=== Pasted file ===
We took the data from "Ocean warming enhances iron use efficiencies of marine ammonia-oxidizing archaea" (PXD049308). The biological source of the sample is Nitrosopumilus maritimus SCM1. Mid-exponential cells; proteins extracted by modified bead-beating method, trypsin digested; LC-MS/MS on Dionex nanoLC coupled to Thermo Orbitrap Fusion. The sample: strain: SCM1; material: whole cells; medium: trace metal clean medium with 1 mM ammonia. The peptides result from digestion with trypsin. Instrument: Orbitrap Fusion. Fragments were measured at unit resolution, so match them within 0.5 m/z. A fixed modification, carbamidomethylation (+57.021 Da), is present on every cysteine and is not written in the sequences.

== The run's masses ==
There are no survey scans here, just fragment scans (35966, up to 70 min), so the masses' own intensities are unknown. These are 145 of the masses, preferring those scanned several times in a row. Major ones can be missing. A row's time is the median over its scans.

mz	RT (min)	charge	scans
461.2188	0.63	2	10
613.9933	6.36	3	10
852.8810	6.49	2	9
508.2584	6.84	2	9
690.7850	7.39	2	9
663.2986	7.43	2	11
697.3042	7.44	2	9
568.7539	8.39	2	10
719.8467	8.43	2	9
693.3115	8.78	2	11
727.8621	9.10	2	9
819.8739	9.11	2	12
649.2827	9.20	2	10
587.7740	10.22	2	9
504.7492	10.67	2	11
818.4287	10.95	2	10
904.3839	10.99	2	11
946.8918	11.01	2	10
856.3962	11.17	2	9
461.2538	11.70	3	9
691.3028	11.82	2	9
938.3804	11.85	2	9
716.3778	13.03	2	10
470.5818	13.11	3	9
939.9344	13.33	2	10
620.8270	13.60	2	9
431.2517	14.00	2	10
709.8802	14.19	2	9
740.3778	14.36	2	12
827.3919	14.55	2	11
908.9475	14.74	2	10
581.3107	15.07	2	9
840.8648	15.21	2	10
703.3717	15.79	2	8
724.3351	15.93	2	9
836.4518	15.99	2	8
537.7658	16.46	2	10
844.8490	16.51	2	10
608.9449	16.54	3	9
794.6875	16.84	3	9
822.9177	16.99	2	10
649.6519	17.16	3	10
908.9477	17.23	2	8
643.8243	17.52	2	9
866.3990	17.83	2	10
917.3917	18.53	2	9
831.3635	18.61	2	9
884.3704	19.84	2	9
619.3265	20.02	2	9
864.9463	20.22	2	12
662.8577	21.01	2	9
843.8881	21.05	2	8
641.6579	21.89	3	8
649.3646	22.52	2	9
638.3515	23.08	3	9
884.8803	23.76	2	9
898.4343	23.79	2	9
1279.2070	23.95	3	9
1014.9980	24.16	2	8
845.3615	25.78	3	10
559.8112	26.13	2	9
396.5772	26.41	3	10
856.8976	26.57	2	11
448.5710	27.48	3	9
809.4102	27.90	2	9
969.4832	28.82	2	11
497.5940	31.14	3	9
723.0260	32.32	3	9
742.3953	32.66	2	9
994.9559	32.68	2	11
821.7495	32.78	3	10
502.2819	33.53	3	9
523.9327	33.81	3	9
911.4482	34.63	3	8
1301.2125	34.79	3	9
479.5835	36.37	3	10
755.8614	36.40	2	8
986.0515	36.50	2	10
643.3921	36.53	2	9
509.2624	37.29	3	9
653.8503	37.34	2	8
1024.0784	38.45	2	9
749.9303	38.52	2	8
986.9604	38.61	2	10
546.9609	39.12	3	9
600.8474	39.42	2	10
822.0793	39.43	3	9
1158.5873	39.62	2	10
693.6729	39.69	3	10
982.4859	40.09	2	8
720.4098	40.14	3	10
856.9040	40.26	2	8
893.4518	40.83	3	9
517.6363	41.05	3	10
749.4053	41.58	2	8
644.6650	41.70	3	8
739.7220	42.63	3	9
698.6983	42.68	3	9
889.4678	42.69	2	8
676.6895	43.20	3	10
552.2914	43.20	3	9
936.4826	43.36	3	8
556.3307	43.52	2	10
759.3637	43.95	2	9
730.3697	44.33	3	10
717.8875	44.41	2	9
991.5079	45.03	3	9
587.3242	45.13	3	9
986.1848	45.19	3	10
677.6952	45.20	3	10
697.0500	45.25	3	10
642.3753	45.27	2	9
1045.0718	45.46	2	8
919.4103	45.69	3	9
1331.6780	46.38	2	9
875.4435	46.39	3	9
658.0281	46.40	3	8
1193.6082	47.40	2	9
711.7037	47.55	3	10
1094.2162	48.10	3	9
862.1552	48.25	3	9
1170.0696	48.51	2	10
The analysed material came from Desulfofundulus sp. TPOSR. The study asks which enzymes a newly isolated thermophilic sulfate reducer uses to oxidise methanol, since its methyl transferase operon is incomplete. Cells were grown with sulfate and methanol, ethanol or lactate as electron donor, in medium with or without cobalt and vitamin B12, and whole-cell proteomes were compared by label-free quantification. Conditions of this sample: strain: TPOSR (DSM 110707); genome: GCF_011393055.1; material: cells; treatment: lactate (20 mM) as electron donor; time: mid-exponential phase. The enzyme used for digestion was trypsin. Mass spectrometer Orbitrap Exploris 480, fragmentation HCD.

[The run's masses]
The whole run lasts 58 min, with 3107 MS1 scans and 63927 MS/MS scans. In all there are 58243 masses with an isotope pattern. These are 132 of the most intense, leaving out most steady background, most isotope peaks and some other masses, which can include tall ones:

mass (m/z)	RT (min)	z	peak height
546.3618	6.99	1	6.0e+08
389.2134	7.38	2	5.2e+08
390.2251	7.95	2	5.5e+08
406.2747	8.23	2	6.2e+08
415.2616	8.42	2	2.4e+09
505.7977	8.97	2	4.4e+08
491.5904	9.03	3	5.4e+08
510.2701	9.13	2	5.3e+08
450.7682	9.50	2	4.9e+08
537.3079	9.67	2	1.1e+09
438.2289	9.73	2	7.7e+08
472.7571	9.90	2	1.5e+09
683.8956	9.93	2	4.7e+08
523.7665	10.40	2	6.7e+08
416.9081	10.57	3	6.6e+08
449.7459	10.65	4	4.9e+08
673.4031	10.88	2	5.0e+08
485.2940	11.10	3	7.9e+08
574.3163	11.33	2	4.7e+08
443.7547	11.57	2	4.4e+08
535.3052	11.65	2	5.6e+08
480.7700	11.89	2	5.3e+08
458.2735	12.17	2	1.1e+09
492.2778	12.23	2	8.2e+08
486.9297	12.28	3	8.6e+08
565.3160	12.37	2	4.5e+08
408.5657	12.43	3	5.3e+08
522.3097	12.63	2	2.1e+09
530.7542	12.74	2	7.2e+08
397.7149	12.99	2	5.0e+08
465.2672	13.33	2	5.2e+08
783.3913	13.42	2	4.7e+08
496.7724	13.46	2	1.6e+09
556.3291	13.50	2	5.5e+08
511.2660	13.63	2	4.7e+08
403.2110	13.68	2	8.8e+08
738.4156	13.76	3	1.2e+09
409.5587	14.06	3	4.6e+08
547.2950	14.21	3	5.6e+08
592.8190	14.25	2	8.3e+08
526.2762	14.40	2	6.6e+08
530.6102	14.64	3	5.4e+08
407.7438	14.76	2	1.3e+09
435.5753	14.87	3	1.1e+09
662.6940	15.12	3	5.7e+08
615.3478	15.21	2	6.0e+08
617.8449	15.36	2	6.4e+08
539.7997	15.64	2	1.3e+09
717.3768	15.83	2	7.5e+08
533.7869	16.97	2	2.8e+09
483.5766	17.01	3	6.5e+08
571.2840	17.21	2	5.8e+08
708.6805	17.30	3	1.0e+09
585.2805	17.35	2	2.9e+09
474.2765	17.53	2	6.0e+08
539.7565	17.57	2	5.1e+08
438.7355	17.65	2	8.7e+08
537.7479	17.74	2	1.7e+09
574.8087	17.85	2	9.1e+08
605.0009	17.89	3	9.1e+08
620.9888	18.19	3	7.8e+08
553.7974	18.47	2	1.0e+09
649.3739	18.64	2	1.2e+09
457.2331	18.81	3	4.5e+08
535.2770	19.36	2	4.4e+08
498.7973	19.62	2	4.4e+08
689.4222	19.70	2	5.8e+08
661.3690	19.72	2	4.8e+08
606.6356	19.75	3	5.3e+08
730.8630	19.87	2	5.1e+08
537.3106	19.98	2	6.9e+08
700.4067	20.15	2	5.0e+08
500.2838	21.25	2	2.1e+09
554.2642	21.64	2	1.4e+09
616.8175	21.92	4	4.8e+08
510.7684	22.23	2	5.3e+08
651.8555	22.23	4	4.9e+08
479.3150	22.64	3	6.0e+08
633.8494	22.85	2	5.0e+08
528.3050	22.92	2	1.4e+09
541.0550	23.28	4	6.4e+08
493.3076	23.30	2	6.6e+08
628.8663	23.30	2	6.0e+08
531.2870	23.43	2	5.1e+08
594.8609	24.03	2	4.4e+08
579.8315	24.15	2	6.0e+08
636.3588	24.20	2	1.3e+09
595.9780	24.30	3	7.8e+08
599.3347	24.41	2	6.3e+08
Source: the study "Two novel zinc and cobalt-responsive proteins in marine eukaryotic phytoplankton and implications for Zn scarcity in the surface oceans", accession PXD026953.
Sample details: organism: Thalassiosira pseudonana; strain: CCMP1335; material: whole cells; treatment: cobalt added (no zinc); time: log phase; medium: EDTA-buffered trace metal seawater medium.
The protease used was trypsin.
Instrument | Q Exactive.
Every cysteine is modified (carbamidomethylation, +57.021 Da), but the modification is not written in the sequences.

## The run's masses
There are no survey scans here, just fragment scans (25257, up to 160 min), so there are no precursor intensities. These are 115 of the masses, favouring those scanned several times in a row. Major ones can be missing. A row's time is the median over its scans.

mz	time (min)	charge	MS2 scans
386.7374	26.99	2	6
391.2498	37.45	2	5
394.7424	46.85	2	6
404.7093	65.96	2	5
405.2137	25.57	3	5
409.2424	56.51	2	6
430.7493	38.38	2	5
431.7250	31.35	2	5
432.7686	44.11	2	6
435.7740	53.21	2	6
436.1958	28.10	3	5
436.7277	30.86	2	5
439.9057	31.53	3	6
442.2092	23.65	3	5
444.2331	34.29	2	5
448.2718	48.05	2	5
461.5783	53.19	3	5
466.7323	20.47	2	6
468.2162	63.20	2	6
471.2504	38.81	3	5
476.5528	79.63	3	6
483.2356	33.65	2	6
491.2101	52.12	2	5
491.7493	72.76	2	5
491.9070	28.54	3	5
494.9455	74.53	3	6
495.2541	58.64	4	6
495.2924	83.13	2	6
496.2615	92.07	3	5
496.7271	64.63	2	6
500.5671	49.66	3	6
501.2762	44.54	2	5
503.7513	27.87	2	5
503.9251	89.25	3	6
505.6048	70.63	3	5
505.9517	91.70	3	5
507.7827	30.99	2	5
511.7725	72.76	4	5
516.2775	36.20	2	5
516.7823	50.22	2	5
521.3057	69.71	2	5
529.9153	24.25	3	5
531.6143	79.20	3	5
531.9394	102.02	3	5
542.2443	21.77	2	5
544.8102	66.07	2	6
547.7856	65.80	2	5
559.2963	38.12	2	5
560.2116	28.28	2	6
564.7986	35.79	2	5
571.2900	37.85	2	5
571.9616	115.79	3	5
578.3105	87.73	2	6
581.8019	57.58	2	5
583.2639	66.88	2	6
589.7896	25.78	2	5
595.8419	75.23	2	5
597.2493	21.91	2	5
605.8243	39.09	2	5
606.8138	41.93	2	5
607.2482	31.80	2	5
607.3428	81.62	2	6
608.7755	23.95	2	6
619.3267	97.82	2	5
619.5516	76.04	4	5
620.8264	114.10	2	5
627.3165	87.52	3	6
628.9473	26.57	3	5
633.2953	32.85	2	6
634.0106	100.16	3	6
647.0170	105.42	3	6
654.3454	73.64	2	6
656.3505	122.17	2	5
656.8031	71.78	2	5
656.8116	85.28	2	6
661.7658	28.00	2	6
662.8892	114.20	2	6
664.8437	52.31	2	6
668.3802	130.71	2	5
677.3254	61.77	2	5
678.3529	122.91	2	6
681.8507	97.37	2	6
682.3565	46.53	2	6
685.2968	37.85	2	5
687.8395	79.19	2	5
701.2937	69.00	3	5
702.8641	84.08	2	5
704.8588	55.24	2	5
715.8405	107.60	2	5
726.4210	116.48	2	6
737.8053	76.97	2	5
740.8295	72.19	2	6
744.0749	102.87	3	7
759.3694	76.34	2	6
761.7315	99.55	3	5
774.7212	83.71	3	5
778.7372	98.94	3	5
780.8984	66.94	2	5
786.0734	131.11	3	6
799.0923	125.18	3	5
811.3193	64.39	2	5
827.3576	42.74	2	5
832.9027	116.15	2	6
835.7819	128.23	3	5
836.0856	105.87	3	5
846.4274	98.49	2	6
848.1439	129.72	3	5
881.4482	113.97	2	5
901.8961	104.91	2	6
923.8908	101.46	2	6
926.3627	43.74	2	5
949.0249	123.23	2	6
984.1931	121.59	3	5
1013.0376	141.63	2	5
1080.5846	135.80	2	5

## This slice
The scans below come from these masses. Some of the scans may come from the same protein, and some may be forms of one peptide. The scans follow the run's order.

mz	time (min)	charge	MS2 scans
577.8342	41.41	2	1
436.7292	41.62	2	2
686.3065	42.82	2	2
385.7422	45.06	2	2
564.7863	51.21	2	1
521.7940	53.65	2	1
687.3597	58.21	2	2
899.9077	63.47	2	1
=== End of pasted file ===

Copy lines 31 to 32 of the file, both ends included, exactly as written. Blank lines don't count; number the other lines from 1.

431.2517	14.00	2	10
709.8802	14.19	2	9